In February 1935, the year of King George V’s Silver Jubilee, a chimpanzee at London Zoo called Boo-Boo gave birth to a baby daughter. A couple of months later, a little blonde-haired girl was given a soft-toy replica of the zoo’s new arrival to mark her first birthday. This was Jane Goodall’s first recorded encounter with a chimp.
Goodall turns 80 this week. In the intervening years, her research on a community of chimpanzees in Tanzania revolutionised our understanding of these primates, our closest living relatives, and challenged deepset ideas of what it means to be human. She then packed in her fieldwork to become an activist, campaigning tirelessly for a more enlightened attitude towards animals and the environment. Along the way she has received nearly 50 honorary degrees, and became a UN Messenger of Peace in 2002 and Dame Jane in 2004.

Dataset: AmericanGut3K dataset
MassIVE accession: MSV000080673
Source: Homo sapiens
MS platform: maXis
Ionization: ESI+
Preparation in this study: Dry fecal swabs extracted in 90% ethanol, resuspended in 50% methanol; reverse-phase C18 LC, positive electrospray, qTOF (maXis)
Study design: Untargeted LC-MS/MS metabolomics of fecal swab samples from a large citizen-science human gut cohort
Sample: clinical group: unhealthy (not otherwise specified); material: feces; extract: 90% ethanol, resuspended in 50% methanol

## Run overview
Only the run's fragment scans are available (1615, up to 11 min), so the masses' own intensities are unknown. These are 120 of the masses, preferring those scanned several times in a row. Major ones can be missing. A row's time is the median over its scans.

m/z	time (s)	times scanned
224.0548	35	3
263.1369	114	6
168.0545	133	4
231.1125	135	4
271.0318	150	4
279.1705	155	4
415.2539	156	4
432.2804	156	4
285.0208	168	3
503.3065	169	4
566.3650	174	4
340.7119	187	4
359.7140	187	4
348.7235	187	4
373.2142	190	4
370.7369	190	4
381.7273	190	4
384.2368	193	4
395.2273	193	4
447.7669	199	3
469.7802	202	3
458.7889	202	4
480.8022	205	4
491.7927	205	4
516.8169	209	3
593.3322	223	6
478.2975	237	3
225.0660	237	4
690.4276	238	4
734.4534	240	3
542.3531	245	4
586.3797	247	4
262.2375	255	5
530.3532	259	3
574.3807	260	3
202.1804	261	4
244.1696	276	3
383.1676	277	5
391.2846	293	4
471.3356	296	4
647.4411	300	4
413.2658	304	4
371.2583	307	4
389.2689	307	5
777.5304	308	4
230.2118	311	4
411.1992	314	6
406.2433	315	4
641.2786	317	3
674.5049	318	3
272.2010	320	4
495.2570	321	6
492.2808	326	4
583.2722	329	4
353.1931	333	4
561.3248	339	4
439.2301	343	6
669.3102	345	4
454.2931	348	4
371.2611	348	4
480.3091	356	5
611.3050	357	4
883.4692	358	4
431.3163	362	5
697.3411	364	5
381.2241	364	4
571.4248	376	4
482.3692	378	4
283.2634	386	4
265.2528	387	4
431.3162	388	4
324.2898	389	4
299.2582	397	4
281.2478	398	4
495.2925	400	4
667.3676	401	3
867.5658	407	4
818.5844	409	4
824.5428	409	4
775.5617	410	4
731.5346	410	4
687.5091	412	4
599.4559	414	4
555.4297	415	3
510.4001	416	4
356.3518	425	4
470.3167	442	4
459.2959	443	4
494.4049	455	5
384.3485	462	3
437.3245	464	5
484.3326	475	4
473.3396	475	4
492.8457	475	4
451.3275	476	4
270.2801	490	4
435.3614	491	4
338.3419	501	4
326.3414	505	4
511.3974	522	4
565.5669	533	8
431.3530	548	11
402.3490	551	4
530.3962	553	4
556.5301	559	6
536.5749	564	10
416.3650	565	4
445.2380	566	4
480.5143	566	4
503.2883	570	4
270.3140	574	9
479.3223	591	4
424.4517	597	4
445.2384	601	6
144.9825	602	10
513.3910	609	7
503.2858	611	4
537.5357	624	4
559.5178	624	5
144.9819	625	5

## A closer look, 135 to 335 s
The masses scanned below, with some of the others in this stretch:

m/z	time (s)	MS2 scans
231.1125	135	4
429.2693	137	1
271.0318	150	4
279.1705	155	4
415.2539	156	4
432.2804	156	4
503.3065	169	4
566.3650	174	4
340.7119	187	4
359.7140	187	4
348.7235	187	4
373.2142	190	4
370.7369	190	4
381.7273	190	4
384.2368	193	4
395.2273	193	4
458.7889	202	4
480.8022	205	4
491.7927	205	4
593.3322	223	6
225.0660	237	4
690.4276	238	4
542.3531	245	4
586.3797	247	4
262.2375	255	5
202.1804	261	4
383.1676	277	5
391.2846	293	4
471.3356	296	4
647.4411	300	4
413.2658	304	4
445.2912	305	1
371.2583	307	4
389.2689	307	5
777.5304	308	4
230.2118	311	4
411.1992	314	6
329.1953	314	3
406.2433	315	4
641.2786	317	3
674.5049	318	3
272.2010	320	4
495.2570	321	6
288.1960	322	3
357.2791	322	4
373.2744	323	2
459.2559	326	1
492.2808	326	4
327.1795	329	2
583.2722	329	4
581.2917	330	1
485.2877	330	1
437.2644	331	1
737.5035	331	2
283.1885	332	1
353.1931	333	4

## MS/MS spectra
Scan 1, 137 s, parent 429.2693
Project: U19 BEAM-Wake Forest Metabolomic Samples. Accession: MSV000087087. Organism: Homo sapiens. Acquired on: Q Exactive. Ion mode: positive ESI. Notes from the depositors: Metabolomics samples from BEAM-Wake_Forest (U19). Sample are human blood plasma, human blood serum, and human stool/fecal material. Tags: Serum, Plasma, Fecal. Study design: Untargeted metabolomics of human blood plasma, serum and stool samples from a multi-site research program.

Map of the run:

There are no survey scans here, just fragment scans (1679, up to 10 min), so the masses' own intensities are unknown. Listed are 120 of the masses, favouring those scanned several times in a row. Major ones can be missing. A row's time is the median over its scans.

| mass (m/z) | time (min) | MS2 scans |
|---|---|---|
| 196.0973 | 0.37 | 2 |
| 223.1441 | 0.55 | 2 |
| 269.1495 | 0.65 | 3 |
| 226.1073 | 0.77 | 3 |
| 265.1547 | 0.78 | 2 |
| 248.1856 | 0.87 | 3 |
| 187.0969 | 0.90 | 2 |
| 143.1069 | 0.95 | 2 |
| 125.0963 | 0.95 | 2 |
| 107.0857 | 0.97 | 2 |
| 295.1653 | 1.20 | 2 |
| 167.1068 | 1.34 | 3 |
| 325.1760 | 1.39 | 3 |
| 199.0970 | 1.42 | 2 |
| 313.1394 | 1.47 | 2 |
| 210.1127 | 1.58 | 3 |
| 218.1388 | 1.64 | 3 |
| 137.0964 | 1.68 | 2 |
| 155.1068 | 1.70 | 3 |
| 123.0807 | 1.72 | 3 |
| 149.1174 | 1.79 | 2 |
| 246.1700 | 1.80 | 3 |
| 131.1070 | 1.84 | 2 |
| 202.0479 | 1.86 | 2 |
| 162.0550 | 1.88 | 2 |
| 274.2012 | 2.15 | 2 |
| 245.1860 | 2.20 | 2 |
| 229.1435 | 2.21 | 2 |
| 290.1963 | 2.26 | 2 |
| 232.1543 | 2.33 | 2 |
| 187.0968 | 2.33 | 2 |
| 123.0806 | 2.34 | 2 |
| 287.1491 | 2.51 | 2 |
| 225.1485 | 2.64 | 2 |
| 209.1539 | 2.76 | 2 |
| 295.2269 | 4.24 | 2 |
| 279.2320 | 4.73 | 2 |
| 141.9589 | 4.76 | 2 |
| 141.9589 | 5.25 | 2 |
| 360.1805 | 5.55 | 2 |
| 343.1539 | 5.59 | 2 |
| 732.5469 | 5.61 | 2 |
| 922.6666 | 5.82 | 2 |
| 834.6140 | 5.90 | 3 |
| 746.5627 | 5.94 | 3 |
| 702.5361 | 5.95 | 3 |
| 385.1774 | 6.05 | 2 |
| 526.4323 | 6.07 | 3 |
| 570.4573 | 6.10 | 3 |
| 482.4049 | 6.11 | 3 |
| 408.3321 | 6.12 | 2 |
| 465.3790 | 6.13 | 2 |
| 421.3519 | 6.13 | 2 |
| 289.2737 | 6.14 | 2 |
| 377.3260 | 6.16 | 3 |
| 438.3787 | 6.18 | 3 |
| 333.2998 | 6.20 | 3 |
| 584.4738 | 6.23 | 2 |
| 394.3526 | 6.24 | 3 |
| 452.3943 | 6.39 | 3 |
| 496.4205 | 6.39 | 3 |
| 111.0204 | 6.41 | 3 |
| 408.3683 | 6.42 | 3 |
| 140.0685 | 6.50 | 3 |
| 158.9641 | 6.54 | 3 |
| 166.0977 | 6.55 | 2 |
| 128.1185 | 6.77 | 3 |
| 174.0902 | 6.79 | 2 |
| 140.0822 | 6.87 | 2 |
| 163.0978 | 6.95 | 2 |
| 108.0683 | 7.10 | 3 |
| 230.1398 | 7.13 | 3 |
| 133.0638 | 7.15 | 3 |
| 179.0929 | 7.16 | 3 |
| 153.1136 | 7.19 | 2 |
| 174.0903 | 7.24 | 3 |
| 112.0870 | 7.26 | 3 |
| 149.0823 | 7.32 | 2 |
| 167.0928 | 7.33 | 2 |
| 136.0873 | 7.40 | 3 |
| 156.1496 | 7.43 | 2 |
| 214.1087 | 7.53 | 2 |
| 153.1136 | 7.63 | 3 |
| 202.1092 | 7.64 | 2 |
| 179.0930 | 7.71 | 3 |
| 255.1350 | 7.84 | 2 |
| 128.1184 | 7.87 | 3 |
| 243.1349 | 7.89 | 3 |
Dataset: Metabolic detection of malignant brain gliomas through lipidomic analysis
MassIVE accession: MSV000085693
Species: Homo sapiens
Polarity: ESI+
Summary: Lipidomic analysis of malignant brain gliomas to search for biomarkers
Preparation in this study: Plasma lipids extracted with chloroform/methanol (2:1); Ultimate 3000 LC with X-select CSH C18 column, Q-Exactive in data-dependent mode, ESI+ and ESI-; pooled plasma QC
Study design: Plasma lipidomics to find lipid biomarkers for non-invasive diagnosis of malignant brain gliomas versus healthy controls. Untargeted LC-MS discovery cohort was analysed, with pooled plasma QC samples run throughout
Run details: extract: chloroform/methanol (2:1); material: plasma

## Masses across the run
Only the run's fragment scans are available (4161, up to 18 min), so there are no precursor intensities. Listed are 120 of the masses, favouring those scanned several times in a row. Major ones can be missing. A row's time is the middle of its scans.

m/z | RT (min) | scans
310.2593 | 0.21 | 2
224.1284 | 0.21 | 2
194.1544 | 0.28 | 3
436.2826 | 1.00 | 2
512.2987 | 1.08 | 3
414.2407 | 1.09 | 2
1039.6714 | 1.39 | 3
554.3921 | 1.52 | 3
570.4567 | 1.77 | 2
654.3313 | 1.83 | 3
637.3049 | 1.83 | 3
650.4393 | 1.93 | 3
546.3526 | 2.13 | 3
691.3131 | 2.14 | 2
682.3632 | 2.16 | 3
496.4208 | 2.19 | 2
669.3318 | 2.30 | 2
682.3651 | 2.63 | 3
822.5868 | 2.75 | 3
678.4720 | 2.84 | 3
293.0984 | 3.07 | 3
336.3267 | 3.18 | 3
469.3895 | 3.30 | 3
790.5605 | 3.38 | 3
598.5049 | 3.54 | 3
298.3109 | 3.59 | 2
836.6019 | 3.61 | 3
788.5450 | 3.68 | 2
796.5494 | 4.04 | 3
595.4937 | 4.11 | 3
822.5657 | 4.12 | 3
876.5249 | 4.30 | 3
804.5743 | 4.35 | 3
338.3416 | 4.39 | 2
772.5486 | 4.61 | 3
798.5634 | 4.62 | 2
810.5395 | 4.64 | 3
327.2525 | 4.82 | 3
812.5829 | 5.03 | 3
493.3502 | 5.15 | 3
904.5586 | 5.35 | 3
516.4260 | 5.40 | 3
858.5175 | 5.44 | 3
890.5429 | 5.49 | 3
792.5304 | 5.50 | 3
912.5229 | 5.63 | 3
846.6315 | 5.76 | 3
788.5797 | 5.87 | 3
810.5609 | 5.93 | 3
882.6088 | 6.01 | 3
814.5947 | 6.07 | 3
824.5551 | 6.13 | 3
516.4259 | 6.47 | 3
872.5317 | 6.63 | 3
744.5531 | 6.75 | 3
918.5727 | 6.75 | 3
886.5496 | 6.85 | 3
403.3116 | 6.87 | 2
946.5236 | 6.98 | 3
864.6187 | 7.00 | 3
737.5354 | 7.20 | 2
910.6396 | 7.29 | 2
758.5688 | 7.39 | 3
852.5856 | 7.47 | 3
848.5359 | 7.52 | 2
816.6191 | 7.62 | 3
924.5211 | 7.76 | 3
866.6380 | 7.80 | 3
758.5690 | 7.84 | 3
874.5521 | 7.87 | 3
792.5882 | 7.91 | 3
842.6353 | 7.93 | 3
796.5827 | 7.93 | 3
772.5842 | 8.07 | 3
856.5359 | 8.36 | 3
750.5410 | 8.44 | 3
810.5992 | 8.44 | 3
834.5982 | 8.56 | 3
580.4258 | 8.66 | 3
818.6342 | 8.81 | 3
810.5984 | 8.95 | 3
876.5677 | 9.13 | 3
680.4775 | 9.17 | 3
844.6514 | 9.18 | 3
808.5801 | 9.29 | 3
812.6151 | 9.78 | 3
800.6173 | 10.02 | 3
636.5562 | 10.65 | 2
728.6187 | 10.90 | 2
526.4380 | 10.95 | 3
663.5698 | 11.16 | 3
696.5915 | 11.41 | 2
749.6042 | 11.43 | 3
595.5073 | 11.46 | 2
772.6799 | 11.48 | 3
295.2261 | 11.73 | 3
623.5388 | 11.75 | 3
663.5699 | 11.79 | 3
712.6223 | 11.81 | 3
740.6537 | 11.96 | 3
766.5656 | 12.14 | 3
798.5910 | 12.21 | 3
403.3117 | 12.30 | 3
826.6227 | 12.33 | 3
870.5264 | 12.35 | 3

Though I have only crossed London to meet her, I am struck by the sudden feeling that I have reached the end of some epic, Henry Stanley-like quest… “Dr Goodall?” As I reach out to shake a slender hand, the words “I presume” pop into my head. I suppress them.